So you’re setting out to create your own comic, but what kind will you do? Each genre has its own audience and standards of what people expect. Before you launch your own comic, you should spend time reading the competition in the genre you’re going to write, and I’m going to leave examples of each one of the best comics I know.
Let’s break down the pros and cons of each genre and see what you’re getting into.
A comic about the realities of life, usually set around the cartoonist’s day-to-day events, occupation, and relationships.
- Relatable: Slice of Life comics are relatable. Everyone has a job and goes through trials and tribulations. These comics often connect immediately with their readers.
- Funny: Life is funny and very random. The spontaneity of something happening, even if it’s something bad, is often amusing.
- Drama: Equally likely is the drama that will emerge from a comic like this, depending on how big of a dramatic life event is illustrated.
- Genuine: Slice of Life comics are usually very truthful and genuine, which is why people connect with them so easily.
- Additionally, people tend to be very forgiving of the art style and the randomness of the storyline. Fans of slice-of-life comics tend to feel like the creator is a friend and stay invested in the comic for its entire run.
- Examples to Read: Peep Show, American Splendor, The Devil’s Panties
- Do you want your life on display for the public to dissect? This can be especially hard in a relationship if your partner doesn’t want that. Creators in this genre struggle to tell stories because they don’t feel like their lives are very interesting.
- In one case, I knew a creator who did one issue of a comic book like this. He won awards, and the comic book sold well, but he never did another issue again. He felt he had told his best life story, and nothing after it was going to live up to it.
- Some creators launch a webcomic like this, and the comic devolves into complaining that the comic strip isn’t popular. Constant navel-gazing can be an issue, especially if you’re unwilling to open yourself up to the public or you have no life outside the desire to be a famous autobiographical cartoonist. This sort of project might reveal you’re actually a narcissist or, worse, boring.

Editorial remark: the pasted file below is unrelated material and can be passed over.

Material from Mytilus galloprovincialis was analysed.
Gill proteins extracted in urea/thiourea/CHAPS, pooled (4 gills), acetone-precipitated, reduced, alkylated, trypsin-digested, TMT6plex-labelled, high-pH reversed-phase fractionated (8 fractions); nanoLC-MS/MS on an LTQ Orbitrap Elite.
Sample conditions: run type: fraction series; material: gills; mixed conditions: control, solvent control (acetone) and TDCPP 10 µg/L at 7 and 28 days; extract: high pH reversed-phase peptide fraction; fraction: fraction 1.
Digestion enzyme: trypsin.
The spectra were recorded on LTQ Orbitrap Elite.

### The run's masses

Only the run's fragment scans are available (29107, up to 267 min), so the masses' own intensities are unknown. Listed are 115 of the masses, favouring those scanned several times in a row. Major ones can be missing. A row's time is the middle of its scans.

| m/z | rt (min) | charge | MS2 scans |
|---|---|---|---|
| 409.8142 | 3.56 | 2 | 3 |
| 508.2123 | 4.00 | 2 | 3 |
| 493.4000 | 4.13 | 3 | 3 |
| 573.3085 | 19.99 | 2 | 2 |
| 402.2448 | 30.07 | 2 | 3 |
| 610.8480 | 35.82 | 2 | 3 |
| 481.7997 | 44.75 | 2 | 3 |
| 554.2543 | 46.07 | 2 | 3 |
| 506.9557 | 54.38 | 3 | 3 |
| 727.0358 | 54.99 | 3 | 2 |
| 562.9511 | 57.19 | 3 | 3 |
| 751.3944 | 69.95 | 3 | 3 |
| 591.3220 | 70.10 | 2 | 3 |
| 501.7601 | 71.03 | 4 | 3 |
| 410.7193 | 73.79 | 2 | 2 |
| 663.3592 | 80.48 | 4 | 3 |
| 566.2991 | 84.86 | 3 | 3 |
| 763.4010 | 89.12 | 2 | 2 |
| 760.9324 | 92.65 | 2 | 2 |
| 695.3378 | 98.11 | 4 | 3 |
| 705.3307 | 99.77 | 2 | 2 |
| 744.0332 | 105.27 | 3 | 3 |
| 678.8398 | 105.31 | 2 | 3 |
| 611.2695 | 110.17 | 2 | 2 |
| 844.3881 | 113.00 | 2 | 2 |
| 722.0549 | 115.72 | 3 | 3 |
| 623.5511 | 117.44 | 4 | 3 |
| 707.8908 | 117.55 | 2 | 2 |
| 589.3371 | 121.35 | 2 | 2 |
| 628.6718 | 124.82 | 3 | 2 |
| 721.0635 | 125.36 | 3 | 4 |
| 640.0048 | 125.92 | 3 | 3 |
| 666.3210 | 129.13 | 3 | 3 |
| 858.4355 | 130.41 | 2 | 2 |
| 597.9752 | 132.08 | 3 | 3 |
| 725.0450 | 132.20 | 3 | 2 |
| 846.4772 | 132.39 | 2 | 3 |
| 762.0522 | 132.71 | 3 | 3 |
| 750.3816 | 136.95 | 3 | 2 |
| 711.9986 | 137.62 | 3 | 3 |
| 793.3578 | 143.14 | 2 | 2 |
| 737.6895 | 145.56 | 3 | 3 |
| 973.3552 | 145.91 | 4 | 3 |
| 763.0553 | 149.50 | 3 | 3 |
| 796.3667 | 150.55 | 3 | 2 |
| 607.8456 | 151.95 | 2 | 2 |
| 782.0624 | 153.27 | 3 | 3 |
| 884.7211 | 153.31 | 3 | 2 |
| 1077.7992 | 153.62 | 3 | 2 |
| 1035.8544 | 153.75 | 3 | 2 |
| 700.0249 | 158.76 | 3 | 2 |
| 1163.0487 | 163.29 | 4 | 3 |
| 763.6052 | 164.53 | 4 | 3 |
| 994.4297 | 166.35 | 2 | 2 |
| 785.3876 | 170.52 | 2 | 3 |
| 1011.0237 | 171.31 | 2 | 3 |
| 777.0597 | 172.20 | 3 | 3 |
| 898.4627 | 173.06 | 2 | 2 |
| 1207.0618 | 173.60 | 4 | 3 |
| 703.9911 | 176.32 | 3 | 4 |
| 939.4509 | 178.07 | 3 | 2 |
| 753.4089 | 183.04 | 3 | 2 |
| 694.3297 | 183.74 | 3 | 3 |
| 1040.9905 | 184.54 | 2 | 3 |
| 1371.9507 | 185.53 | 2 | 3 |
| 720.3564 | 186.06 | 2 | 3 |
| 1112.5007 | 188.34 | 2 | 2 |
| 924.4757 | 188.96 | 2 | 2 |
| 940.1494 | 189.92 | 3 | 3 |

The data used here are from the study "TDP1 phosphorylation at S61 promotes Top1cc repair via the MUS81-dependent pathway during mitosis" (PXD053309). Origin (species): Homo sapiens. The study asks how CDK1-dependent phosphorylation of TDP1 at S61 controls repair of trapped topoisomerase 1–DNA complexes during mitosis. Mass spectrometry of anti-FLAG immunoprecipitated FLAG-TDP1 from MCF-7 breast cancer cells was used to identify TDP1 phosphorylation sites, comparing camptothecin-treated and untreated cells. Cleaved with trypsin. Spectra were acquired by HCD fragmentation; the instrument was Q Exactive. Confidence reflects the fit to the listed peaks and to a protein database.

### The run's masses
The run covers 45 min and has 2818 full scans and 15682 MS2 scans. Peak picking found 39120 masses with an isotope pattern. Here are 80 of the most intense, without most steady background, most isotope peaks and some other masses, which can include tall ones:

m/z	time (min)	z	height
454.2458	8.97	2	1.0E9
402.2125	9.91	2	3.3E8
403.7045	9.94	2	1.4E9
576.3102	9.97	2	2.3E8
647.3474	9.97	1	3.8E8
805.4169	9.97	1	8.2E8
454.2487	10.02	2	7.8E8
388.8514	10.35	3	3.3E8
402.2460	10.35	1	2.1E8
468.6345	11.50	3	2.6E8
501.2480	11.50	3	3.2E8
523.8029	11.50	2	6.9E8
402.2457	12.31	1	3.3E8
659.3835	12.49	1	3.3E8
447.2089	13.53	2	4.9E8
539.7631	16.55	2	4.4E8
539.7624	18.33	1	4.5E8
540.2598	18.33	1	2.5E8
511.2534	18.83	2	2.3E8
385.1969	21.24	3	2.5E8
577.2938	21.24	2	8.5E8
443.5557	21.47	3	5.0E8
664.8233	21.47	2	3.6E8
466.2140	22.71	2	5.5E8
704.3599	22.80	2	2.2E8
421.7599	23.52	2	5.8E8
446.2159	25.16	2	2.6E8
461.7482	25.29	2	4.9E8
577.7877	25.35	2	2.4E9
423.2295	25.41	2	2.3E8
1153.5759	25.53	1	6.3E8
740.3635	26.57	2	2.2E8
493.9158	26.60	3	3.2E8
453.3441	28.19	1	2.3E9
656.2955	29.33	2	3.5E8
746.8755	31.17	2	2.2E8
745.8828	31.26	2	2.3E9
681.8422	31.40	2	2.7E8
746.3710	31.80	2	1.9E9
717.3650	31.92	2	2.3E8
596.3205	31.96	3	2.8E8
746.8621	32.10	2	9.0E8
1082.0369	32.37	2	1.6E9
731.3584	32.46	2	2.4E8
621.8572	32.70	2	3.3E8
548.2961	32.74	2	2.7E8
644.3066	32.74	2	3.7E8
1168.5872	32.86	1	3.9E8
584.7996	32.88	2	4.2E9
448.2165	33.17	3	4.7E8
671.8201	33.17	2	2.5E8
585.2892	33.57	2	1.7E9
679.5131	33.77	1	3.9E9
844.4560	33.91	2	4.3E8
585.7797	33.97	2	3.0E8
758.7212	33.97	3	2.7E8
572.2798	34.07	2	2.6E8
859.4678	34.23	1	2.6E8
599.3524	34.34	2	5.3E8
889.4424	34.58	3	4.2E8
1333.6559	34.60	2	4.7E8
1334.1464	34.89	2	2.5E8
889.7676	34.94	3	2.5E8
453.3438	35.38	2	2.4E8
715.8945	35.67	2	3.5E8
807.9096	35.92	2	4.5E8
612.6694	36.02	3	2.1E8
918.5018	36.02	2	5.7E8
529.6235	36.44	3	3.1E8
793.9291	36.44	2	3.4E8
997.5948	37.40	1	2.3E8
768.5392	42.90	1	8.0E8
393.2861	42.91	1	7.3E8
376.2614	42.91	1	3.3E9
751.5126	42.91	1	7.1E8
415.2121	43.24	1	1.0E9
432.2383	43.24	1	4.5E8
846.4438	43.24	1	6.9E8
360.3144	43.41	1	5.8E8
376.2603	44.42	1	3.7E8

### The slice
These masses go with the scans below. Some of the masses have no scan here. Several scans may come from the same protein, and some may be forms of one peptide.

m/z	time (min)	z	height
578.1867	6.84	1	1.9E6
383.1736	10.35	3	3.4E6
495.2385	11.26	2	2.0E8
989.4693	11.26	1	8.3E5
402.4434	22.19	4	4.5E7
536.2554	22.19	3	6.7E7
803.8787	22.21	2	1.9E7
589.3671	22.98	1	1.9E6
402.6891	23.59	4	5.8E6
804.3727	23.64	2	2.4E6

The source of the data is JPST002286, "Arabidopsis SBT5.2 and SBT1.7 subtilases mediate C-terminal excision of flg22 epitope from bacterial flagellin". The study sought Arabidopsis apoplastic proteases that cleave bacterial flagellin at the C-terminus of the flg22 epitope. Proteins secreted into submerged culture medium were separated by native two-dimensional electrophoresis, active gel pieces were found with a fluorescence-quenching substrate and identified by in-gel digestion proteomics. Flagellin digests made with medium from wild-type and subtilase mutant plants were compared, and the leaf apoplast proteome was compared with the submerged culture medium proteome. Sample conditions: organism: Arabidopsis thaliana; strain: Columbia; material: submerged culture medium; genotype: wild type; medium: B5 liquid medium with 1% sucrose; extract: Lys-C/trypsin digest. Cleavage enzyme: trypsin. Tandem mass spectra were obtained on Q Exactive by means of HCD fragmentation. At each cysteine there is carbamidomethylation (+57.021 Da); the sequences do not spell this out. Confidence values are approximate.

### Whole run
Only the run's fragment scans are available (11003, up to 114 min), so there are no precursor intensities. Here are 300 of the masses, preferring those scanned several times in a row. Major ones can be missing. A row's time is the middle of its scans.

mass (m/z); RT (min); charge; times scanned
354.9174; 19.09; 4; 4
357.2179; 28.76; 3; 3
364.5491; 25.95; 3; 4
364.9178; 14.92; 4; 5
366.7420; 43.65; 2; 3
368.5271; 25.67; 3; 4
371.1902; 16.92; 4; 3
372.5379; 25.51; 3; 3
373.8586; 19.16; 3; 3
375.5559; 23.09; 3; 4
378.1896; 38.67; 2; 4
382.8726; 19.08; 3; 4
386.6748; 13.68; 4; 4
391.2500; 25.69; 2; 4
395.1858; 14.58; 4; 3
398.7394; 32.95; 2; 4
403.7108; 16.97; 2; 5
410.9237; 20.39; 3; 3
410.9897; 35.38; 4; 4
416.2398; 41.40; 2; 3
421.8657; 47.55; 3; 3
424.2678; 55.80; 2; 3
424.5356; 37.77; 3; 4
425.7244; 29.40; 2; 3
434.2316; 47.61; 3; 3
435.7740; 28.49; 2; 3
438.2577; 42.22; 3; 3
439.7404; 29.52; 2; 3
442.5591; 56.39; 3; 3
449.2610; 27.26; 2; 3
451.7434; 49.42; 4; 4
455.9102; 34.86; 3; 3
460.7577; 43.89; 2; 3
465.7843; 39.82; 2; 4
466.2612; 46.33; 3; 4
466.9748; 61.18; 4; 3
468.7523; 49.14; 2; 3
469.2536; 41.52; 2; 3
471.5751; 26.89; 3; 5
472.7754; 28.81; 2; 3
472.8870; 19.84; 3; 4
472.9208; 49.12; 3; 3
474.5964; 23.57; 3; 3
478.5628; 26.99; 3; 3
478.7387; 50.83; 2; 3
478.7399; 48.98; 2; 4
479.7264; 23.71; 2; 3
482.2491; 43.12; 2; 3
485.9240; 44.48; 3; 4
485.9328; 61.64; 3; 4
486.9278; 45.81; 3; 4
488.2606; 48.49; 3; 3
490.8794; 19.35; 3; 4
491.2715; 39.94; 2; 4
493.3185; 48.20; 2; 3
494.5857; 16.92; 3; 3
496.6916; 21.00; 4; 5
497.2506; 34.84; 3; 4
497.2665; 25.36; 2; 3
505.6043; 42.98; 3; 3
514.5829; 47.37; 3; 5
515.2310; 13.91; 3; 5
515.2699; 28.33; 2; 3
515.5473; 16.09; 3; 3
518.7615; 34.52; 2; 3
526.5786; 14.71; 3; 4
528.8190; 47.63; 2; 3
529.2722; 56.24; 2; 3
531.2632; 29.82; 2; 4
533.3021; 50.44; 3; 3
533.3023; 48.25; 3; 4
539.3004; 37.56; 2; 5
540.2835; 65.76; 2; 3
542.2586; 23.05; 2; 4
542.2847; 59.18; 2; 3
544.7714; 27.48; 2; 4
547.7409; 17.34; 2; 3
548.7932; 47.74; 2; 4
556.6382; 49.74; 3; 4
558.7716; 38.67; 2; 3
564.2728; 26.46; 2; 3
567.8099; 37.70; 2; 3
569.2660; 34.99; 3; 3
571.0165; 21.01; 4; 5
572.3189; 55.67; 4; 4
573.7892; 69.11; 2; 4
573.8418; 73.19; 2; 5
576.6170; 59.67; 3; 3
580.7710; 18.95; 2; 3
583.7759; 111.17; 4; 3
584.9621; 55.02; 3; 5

- Should You Do It? I think if you have a unique perspective on life and don’t mind sharing its intimate details. But be warned, fans will get to know you, and they will sense when you’re holding back or, worse, lying to them. Although you can choose to keep some things private, never lie to your fans in a comic like this. That kind of betrayal could quickly end your career.
- My personal favorite genre is the funny one. That’s the only rule, by the way, be funny or GTFO.
- All comic book sins forgiven: You can have bad art and bad writing and serve the comic on a used cocktail napkin, and it doesn’t matter. If it’s funny, all is forgiven. You’ve seen stick figure comics on the inside of a bathroom stall, right?
- You probably looked at my examples and picked one you didn’t think was funny at all. Or you might read it and go, “I don’t get it.” Comedy is incredibly subjective and easily the hardest of the genres to write. Getting an audience to laugh requires that you connect with them and then surprise them in a very specific way.
- Connect, and they laugh. Miss, and they will suddenly not forgive you for all your comic book sins. They will put down the comic and move on. Doing straight-up comedy comics is often a grind that wears down creators. Many of them will combine comedy with some other genre in order to get more mileage out of the concept. This isn’t an awful idea since unraveling things via your comedic wits can leave you with nothing to make fun of, so having another genre to “get a little more serious” once in a while can put the comic back on plane with a plot. This is what I did with The Travelers, which was fantasy/comedy.
- Should You Do It? Yeah, if you’re funny, but remember the old saying, “Dying is easy, comedy is hard.”
Fantasy is about magic. Sometimes it is set in the modern world, but often it is set in a medieval fantasy world with knights, wizards, elves, etc. Ultimately, it’s about magic, and its revelations are full of wonder.
- Magic: Magic can do anything, so you have carte blanche to get out of any plot, even if you paint yourself into a corner.
- Fan base: Fantasy has a built-in fan base that comes running when you put out a new comic.
- Epic: The epic nature of fantasy tales lends itself to long story arcs with many chapters.
- Built-in History: Elves, dwarves, wizards, kings, queens— These all have a kind of built-in history, so you don’t have to explain what they are, just how they might differ from other fantasy tropes the reader has seen before.